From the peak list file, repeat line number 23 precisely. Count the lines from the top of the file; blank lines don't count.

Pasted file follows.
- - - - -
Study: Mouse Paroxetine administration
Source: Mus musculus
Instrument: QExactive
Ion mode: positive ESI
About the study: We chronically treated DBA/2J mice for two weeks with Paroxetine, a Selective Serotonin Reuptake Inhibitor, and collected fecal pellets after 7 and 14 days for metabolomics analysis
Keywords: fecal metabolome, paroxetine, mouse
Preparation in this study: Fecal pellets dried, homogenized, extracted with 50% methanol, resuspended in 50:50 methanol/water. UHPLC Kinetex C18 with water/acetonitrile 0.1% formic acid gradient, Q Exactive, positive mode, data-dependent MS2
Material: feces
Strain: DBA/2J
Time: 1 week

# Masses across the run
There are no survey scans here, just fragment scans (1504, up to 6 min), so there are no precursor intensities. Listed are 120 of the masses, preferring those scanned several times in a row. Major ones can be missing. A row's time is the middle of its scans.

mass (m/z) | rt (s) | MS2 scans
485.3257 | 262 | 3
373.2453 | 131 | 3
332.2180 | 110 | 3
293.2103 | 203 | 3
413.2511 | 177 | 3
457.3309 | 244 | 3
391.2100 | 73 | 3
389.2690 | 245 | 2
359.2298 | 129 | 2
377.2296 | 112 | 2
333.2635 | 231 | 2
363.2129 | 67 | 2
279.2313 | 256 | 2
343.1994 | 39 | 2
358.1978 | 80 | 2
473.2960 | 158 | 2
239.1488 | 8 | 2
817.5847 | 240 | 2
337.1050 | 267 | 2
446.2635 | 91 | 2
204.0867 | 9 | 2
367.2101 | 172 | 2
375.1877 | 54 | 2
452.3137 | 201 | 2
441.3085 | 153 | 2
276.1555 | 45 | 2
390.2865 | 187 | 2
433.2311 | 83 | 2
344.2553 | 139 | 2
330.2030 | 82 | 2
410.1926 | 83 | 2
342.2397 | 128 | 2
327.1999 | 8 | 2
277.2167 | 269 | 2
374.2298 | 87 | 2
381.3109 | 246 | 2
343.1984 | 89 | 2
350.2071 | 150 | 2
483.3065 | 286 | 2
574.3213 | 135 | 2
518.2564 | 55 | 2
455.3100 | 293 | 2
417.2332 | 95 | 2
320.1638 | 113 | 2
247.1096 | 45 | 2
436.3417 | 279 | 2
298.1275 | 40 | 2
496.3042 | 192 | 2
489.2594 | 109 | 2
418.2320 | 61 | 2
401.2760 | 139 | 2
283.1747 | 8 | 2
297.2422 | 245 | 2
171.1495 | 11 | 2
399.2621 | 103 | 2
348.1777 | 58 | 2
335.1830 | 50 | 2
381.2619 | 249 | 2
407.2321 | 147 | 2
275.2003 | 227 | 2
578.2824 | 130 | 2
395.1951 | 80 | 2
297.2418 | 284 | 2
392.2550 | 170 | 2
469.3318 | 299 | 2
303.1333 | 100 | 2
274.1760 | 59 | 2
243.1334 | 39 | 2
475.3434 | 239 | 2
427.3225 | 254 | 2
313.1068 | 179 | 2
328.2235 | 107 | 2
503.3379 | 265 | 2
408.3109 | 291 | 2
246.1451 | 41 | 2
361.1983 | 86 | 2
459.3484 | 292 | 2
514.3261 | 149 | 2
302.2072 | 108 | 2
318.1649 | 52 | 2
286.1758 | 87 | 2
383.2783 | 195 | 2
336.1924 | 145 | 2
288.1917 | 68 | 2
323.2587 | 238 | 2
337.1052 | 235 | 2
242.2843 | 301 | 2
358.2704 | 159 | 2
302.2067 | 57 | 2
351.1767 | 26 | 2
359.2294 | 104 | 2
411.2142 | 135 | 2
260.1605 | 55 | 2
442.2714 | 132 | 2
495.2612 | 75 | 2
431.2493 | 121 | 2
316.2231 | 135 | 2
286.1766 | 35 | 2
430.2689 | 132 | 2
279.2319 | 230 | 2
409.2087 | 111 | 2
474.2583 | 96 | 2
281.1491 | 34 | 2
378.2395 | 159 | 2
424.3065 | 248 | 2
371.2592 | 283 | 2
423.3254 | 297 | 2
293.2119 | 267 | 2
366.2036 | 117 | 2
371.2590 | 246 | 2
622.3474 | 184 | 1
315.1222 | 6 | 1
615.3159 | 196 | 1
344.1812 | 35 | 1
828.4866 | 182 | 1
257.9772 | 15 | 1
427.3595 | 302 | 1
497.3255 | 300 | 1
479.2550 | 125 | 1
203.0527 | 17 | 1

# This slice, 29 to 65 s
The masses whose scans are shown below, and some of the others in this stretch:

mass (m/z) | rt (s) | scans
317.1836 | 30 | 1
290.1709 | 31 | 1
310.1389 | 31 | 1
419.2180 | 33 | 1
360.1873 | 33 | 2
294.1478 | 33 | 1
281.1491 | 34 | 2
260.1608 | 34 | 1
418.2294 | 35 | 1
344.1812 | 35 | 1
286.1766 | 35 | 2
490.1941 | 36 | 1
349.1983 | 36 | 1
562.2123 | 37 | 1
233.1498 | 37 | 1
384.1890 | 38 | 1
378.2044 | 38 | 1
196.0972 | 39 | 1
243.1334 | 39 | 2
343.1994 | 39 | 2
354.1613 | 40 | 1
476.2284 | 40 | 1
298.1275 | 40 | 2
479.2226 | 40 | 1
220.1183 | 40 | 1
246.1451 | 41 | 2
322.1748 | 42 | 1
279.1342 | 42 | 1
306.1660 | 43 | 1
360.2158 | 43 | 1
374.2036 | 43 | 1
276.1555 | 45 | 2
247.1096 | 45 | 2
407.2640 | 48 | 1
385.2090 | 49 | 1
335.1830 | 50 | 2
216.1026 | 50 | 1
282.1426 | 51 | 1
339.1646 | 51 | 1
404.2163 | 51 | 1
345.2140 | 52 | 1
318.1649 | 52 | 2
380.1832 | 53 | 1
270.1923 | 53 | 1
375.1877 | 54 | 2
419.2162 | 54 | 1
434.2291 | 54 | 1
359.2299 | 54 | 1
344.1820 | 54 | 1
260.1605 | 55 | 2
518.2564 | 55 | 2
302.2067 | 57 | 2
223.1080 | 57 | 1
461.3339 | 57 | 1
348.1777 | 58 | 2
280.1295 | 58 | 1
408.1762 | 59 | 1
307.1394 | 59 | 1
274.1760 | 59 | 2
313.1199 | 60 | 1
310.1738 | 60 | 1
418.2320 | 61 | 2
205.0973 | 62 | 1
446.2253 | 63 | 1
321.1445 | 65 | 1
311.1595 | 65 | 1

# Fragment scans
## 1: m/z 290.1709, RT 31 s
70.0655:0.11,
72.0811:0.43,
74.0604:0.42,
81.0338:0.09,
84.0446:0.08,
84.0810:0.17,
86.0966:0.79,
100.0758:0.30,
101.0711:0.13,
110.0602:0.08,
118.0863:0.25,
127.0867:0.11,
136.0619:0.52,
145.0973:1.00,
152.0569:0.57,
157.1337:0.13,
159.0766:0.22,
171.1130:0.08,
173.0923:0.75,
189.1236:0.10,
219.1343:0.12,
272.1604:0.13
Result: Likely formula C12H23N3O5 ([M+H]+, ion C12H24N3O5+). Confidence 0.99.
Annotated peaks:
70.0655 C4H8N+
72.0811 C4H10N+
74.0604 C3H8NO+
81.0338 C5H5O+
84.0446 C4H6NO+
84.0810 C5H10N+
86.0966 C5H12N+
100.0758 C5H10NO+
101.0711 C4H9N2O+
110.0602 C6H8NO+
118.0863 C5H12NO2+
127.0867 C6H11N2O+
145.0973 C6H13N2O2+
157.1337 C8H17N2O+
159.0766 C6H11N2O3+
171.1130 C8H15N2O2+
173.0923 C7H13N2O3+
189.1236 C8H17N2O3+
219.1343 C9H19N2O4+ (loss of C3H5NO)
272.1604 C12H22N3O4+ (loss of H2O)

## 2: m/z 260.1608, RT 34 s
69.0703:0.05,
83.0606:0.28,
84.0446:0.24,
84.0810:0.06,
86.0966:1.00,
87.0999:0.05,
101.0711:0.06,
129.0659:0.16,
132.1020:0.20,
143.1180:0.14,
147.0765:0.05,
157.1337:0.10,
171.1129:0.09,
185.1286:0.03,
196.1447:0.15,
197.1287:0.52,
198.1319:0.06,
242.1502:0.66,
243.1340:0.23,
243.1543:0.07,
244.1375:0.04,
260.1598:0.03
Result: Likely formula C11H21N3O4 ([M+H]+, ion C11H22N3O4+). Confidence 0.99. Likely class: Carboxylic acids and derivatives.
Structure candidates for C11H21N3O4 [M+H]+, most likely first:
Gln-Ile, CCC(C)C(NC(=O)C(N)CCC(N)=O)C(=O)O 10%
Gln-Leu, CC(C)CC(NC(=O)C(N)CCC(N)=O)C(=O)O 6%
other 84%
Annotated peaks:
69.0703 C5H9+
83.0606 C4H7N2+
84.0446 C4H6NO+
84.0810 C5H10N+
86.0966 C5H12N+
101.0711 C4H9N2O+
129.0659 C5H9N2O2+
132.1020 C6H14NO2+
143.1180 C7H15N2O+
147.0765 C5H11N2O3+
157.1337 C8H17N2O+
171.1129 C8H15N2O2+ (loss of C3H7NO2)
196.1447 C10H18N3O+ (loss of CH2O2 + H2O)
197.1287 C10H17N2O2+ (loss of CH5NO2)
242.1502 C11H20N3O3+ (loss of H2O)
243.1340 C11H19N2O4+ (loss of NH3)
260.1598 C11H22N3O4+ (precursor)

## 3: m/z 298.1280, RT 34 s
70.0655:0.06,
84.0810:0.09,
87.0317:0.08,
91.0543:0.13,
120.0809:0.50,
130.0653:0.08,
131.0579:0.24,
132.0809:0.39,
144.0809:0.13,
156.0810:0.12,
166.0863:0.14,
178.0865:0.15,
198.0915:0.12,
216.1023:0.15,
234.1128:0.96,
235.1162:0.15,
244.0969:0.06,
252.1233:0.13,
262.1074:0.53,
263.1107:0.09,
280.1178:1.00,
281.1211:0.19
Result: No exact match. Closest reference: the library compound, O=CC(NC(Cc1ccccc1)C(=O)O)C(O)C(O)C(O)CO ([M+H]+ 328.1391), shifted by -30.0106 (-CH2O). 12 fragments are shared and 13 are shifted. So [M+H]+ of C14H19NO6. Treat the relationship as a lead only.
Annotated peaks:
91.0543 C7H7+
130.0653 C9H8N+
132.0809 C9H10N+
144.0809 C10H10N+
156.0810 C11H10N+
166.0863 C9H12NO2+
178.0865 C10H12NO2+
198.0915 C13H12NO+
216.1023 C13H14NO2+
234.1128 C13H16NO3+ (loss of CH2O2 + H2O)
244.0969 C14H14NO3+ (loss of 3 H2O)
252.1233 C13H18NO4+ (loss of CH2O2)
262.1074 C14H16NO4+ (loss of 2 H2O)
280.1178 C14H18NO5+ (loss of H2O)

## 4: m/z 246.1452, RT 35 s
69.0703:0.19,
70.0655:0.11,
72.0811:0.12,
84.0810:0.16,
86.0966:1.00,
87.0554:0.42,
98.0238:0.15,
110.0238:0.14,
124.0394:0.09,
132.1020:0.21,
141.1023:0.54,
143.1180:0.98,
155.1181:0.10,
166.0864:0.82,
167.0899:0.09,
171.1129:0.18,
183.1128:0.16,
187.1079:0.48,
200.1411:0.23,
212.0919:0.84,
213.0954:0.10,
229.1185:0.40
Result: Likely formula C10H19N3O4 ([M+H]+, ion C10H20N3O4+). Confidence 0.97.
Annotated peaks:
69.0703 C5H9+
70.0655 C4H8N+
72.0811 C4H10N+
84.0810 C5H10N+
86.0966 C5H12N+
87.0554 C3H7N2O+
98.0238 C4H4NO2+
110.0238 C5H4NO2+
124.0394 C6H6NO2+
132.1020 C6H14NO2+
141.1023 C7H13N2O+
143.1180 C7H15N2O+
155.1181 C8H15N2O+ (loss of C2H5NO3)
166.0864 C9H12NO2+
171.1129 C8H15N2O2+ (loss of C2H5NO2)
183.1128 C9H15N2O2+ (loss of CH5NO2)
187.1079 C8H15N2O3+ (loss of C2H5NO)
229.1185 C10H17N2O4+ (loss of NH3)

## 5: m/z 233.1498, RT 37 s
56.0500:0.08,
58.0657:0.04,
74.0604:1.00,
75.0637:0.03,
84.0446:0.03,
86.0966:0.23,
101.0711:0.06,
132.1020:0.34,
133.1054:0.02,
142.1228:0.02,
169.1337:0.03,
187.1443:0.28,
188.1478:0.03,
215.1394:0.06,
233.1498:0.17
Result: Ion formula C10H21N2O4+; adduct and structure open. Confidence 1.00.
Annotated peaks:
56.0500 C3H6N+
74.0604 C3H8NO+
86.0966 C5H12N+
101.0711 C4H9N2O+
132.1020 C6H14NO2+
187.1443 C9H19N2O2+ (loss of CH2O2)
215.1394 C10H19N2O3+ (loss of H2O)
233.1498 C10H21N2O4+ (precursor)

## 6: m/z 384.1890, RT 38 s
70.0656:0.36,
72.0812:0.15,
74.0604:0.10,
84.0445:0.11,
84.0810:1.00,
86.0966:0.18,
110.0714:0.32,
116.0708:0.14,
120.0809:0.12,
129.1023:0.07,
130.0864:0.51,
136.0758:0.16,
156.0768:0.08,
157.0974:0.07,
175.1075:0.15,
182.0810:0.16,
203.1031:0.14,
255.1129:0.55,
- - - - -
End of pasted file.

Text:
377.2296 | 112 | 2